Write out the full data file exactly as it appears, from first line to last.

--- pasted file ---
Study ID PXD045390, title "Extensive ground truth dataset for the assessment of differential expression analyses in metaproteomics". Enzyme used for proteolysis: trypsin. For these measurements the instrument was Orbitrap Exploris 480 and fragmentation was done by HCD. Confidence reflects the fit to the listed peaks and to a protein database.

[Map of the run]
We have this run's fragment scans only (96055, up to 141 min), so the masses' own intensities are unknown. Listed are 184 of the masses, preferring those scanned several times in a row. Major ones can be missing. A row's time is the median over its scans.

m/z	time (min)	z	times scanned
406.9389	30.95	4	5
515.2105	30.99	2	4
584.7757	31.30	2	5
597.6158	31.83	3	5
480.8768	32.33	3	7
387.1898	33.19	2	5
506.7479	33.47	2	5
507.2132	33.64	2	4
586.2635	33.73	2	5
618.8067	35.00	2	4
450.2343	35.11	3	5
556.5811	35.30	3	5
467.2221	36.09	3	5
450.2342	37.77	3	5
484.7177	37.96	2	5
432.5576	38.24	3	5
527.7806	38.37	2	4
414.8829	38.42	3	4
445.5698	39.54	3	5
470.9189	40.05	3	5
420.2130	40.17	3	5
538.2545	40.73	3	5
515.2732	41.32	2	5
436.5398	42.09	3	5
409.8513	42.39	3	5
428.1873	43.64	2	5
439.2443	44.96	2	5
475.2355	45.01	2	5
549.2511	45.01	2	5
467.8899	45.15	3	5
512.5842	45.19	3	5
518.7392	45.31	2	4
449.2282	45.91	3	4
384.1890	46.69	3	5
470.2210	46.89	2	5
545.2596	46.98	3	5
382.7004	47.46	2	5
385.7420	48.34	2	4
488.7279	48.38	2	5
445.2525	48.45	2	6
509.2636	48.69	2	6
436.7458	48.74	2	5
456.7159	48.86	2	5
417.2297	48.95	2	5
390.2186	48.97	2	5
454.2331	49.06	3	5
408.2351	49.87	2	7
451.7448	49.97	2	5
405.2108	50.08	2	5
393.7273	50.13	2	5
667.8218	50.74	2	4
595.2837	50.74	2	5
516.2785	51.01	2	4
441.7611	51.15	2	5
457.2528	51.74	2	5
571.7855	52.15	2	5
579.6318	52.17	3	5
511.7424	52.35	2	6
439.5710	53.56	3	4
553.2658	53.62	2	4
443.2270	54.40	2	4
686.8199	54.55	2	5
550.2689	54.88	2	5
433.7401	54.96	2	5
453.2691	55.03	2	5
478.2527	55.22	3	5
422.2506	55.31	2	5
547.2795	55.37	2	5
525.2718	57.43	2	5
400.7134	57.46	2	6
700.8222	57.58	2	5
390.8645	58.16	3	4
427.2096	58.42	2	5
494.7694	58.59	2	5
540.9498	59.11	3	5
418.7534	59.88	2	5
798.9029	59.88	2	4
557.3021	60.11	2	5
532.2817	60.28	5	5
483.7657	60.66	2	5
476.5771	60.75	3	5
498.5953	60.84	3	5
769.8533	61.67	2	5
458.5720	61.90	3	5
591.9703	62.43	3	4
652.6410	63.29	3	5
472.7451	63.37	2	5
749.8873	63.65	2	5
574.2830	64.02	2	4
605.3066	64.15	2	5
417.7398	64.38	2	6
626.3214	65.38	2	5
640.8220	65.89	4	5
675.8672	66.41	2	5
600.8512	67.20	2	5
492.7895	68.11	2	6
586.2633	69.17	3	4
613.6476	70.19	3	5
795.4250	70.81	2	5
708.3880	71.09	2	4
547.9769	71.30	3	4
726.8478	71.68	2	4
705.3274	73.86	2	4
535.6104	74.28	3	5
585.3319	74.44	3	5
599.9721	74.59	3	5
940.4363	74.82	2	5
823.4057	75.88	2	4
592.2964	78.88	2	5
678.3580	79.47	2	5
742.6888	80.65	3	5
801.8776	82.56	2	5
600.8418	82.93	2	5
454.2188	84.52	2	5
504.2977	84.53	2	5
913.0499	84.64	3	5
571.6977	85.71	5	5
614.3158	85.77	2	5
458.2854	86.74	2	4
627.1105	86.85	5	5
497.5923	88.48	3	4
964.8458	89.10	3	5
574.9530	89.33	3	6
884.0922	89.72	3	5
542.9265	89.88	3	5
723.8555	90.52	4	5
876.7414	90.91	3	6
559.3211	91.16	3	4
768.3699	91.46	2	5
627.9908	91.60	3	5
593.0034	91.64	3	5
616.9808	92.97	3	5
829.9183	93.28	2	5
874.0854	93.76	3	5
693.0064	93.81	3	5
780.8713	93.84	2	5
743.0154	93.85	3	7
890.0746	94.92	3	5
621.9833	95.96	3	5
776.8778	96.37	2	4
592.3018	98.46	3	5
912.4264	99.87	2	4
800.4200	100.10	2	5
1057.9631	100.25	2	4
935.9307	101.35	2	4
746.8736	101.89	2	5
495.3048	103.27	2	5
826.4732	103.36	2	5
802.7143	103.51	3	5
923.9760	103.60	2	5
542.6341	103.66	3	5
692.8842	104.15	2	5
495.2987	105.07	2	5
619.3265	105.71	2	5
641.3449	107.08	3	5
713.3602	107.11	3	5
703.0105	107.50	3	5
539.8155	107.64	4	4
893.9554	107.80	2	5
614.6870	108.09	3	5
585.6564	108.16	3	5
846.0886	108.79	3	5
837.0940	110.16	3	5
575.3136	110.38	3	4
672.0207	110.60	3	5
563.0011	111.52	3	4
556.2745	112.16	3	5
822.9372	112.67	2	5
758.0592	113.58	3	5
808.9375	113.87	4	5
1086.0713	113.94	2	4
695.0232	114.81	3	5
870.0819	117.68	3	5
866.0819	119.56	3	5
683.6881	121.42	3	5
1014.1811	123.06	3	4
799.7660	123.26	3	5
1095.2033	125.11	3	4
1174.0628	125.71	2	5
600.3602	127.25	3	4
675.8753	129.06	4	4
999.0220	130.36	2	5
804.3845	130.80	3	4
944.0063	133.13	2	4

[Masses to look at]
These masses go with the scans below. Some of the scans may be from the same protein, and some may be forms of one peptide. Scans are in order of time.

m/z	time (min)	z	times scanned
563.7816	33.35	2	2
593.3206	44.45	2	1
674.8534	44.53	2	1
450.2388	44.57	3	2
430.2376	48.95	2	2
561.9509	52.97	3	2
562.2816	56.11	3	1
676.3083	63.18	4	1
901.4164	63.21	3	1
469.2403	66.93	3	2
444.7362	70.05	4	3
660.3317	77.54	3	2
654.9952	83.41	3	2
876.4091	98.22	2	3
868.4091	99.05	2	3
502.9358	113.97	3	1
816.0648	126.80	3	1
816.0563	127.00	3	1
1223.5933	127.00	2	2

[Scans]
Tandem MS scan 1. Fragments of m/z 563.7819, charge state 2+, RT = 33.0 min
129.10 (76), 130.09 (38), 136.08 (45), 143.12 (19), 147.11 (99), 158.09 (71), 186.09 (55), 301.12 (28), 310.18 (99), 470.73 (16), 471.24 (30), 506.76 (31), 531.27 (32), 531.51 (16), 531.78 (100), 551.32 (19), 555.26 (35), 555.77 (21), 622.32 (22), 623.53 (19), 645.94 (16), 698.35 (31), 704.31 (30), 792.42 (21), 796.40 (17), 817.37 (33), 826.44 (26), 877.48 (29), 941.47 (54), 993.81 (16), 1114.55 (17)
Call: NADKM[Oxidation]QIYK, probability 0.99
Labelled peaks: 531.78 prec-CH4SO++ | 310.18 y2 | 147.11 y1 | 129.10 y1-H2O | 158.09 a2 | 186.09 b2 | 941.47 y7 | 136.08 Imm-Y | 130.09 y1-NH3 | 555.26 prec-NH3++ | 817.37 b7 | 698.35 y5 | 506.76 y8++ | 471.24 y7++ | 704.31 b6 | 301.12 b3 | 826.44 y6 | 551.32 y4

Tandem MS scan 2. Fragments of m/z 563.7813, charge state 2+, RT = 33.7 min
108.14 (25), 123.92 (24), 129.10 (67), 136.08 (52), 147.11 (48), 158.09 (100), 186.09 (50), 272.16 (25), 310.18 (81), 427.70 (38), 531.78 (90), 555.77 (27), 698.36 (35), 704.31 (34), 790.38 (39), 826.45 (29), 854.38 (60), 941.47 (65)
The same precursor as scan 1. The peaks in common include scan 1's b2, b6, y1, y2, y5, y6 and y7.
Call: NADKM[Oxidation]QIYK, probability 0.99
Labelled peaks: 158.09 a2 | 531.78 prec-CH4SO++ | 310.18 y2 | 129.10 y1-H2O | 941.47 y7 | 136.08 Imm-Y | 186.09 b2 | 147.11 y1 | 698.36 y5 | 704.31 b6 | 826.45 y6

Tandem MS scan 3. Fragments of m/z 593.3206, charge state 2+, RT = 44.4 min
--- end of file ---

Study ID PXD045390, title "Extensive ground truth dataset for the assessment of differential expression analyses in metaproteomics". Enzyme used for proteolysis: trypsin. For these measurements the instrument was Orbitrap Exploris 480 and fragmentation was done by HCD. Confidence reflects the fit to the listed peaks and to a protein database.

[Map of the run]
We have this run's fragment scans only (96055, up to 141 min), so the masses' own intensities are unknown. Listed are 184 of the masses, preferring those scanned several times in a row. Major ones can be missing. A row's time is the median over its scans.

m/z	time (min)	z	times scanned
406.9389	30.95	4	5
515.2105	30.99	2	4
584.7757	31.30	2	5
597.6158	31.83	3	5
480.8768	32.33	3	7
387.1898	33.19	2	5
506.7479	33.47	2	5
507.2132	33.64	2	4
586.2635	33.73	2	5
618.8067	35.00	2	4
450.2343	35.11	3	5
556.5811	35.30	3	5
467.2221	36.09	3	5
450.2342	37.77	3	5
484.7177	37.96	2	5
432.5576	38.24	3	5
527.7806	38.37	2	4
414.8829	38.42	3	4
445.5698	39.54	3	5
470.9189	40.05	3	5
420.2130	40.17	3	5
538.2545	40.73	3	5
515.2732	41.32	2	5
436.5398	42.09	3	5
409.8513	42.39	3	5
428.1873	43.64	2	5
439.2443	44.96	2	5
475.2355	45.01	2	5
549.2511	45.01	2	5
467.8899	45.15	3	5
512.5842	45.19	3	5
518.7392	45.31	2	4
449.2282	45.91	3	4
384.1890	46.69	3	5
470.2210	46.89	2	5
545.2596	46.98	3	5
382.7004	47.46	2	5
385.7420	48.34	2	4
488.7279	48.38	2	5
445.2525	48.45	2	6
509.2636	48.69	2	6
436.7458	48.74	2	5
456.7159	48.86	2	5
417.2297	48.95	2	5
390.2186	48.97	2	5
454.2331	49.06	3	5
408.2351	49.87	2	7
451.7448	49.97	2	5
405.2108	50.08	2	5
393.7273	50.13	2	5
667.8218	50.74	2	4
595.2837	50.74	2	5
516.2785	51.01	2	4
441.7611	51.15	2	5
457.2528	51.74	2	5
571.7855	52.15	2	5
579.6318	52.17	3	5
511.7424	52.35	2	6
439.5710	53.56	3	4
553.2658	53.62	2	4
443.2270	54.40	2	4
686.8199	54.55	2	5
550.2689	54.88	2	5
433.7401	54.96	2	5
453.2691	55.03	2	5
478.2527	55.22	3	5
422.2506	55.31	2	5
547.2795	55.37	2	5
525.2718	57.43	2	5
400.7134	57.46	2	6
700.8222	57.58	2	5
390.8645	58.16	3	4
427.2096	58.42	2	5
494.7694	58.59	2	5
540.9498	59.11	3	5
418.7534	59.88	2	5
798.9029	59.88	2	4
557.3021	60.11	2	5
532.2817	60.28	5	5
483.7657	60.66	2	5
476.5771	60.75	3	5
498.5953	60.84	3	5
769.8533	61.67	2	5
458.5720	61.90	3	5
591.9703	62.43	3	4
652.6410	63.29	3	5
472.7451	63.37	2	5
749.8873	63.65	2	5
574.2830	64.02	2	4
605.3066	64.15	2	5
417.7398	64.38	2	6
626.3214	65.38	2	5
640.8220	65.89	4	5
675.8672	66.41	2	5
600.8512	67.20	2	5
492.7895	68.11	2	6
586.2633	69.17	3	4
613.6476	70.19	3	5
795.4250	70.81	2	5
708.3880	71.09	2	4
547.9769	71.30	3	4
726.8478	71.68	2	4
705.3274	73.86	2	4
535.6104	74.28	3	5
585.3319	74.44	3	5
599.9721	74.59	3	5
940.4363	74.82	2	5
823.4057	75.88	2	4
592.2964	78.88	2	5
678.3580	79.47	2	5
742.6888	80.65	3	5
801.8776	82.56	2	5
600.8418	82.93	2	5
454.2188	84.52	2	5
504.2977	84.53	2	5
913.0499	84.64	3	5
571.6977	85.71	5	5
614.3158	85.77	2	5
458.2854	86.74	2	4
627.1105	86.85	5	5
497.5923	88.48	3	4
964.8458	89.10	3	5
574.9530	89.33	3	6
884.0922	89.72	3	5
542.9265	89.88	3	5
723.8555	90.52	4	5
876.7414	90.91	3	6
559.3211	91.16	3	4
768.3699	91.46	2	5
627.9908	91.60	3	5
593.0034	91.64	3	5
616.9808	92.97	3	5
829.9183	93.28	2	5
874.0854	93.76	3	5
693.0064	93.81	3	5
780.8713	93.84	2	5
743.0154	93.85	3	7
890.0746	94.92	3	5
621.9833	95.96	3	5
776.8778	96.37	2	4
592.3018	98.46	3	5
912.4264	99.87	2	4
800.4200	100.10	2	5
1057.9631	100.25	2	4
935.9307	101.35	2	4
746.8736	101.89	2	5
495.3048	103.27	2	5
826.4732	103.36	2	5
802.7143	103.51	3	5
923.9760	103.60	2	5
542.6341	103.66	3	5
692.8842	104.15	2	5
495.2987	105.07	2	5
619.3265	105.71	2	5
641.3449	107.08	3	5
713.3602	107.11	3	5
703.0105	107.50	3	5
539.8155	107.64	4	4
893.9554	107.80	2	5
614.6870	108.09	3	5
585.6564	108.16	3	5
846.0886	108.79	3	5
837.0940	110.16	3	5
575.3136	110.38	3	4
672.0207	110.60	3	5
563.0011	111.52	3	4
556.2745	112.16	3	5
822.9372	112.67	2	5
758.0592	113.58	3	5
808.9375	113.87	4	5
1086.0713	113.94	2	4
695.0232	114.81	3	5
870.0819	117.68	3	5
866.0819	119.56	3	5
683.6881	121.42	3	5
1014.1811	123.06	3	4
799.7660	123.26	3	5
1095.2033	125.11	3	4
1174.0628	125.71	2	5
600.3602	127.25	3	4
675.8753	129.06	4	4
999.0220	130.36	2	5
804.3845	130.80	3	4
944.0063	133.13	2	4

[Masses to look at]
These masses go with the scans below. Some of the scans may be from the same protein, and some may be forms of one peptide. Scans are in order of time.

m/z	time (min)	z	times scanned
563.7816	33.35	2	2
593.3206	44.45	2	1
674.8534	44.53	2	1
450.2388	44.57	3	2
430.2376	48.95	2	2
561.9509	52.97	3	2
562.2816	56.11	3	1
676.3083	63.18	4	1
901.4164	63.21	3	1
469.2403	66.93	3	2
444.7362	70.05	4	3
660.3317	77.54	3	2
654.9952	83.41	3	2
876.4091	98.22	2	3
868.4091	99.05	2	3
502.9358	113.97	3	1
816.0648	126.80	3	1
816.0563	127.00	3	1
1223.5933	127.00	2	2

[Scans]
Tandem MS scan 1. Fragments of m/z 563.7819, charge state 2+, RT = 33.0 min
129.10 (76), 130.09 (38), 136.08 (45), 143.12 (19), 147.11 (99), 158.09 (71), 186.09 (55), 301.12 (28), 310.18 (99), 470.73 (16), 471.24 (30), 506.76 (31), 531.27 (32), 531.51 (16), 531.78 (100), 551.32 (19), 555.26 (35), 555.77 (21), 622.32 (22), 623.53 (19), 645.94 (16), 698.35 (31), 704.31 (30), 792.42 (21), 796.40 (17), 817.37 (33), 826.44 (26), 877.48 (29), 941.47 (54), 993.81 (16), 1114.55 (17)
Call: NADKM[Oxidation]QIYK, probability 0.99
Labelled peaks: 531.78 prec-CH4SO++ | 310.18 y2 | 147.11 y1 | 129.10 y1-H2O | 158.09 a2 | 186.09 b2 | 941.47 y7 | 136.08 Imm-Y | 130.09 y1-NH3 | 555.26 prec-NH3++ | 817.37 b7 | 698.35 y5 | 506.76 y8++ | 471.24 y7++ | 704.31 b6 | 301.12 b3 | 826.44 y6 | 551.32 y4

Tandem MS scan 2. Fragments of m/z 563.7813, charge state 2+, RT = 33.7 min
108.14 (25), 123.92 (24), 129.10 (67), 136.08 (52), 147.11 (48), 158.09 (100), 186.09 (50), 272.16 (25), 310.18 (81), 427.70 (38), 531.78 (90), 555.77 (27), 698.36 (35), 704.31 (34), 790.38 (39), 826.45 (29), 854.38 (60), 941.47 (65)
The same precursor as scan 1. The peaks in common include scan 1's b2, b6, y1, y2, y5, y6 and y7.
Call: NADKM[Oxidation]QIYK, probability 0.99
Labelled peaks: 158.09 a2 | 531.78 prec-CH4SO++ | 310.18 y2 | 129.10 y1-H2O | 941.47 y7 | 136.08 Imm-Y | 186.09 b2 | 147.11 y1 | 698.36 y5 | 704.31 b6 | 826.45 y6

Tandem MS scan 3. Fragments of m/z 593.3206, charge state 2+, RT = 44.4 min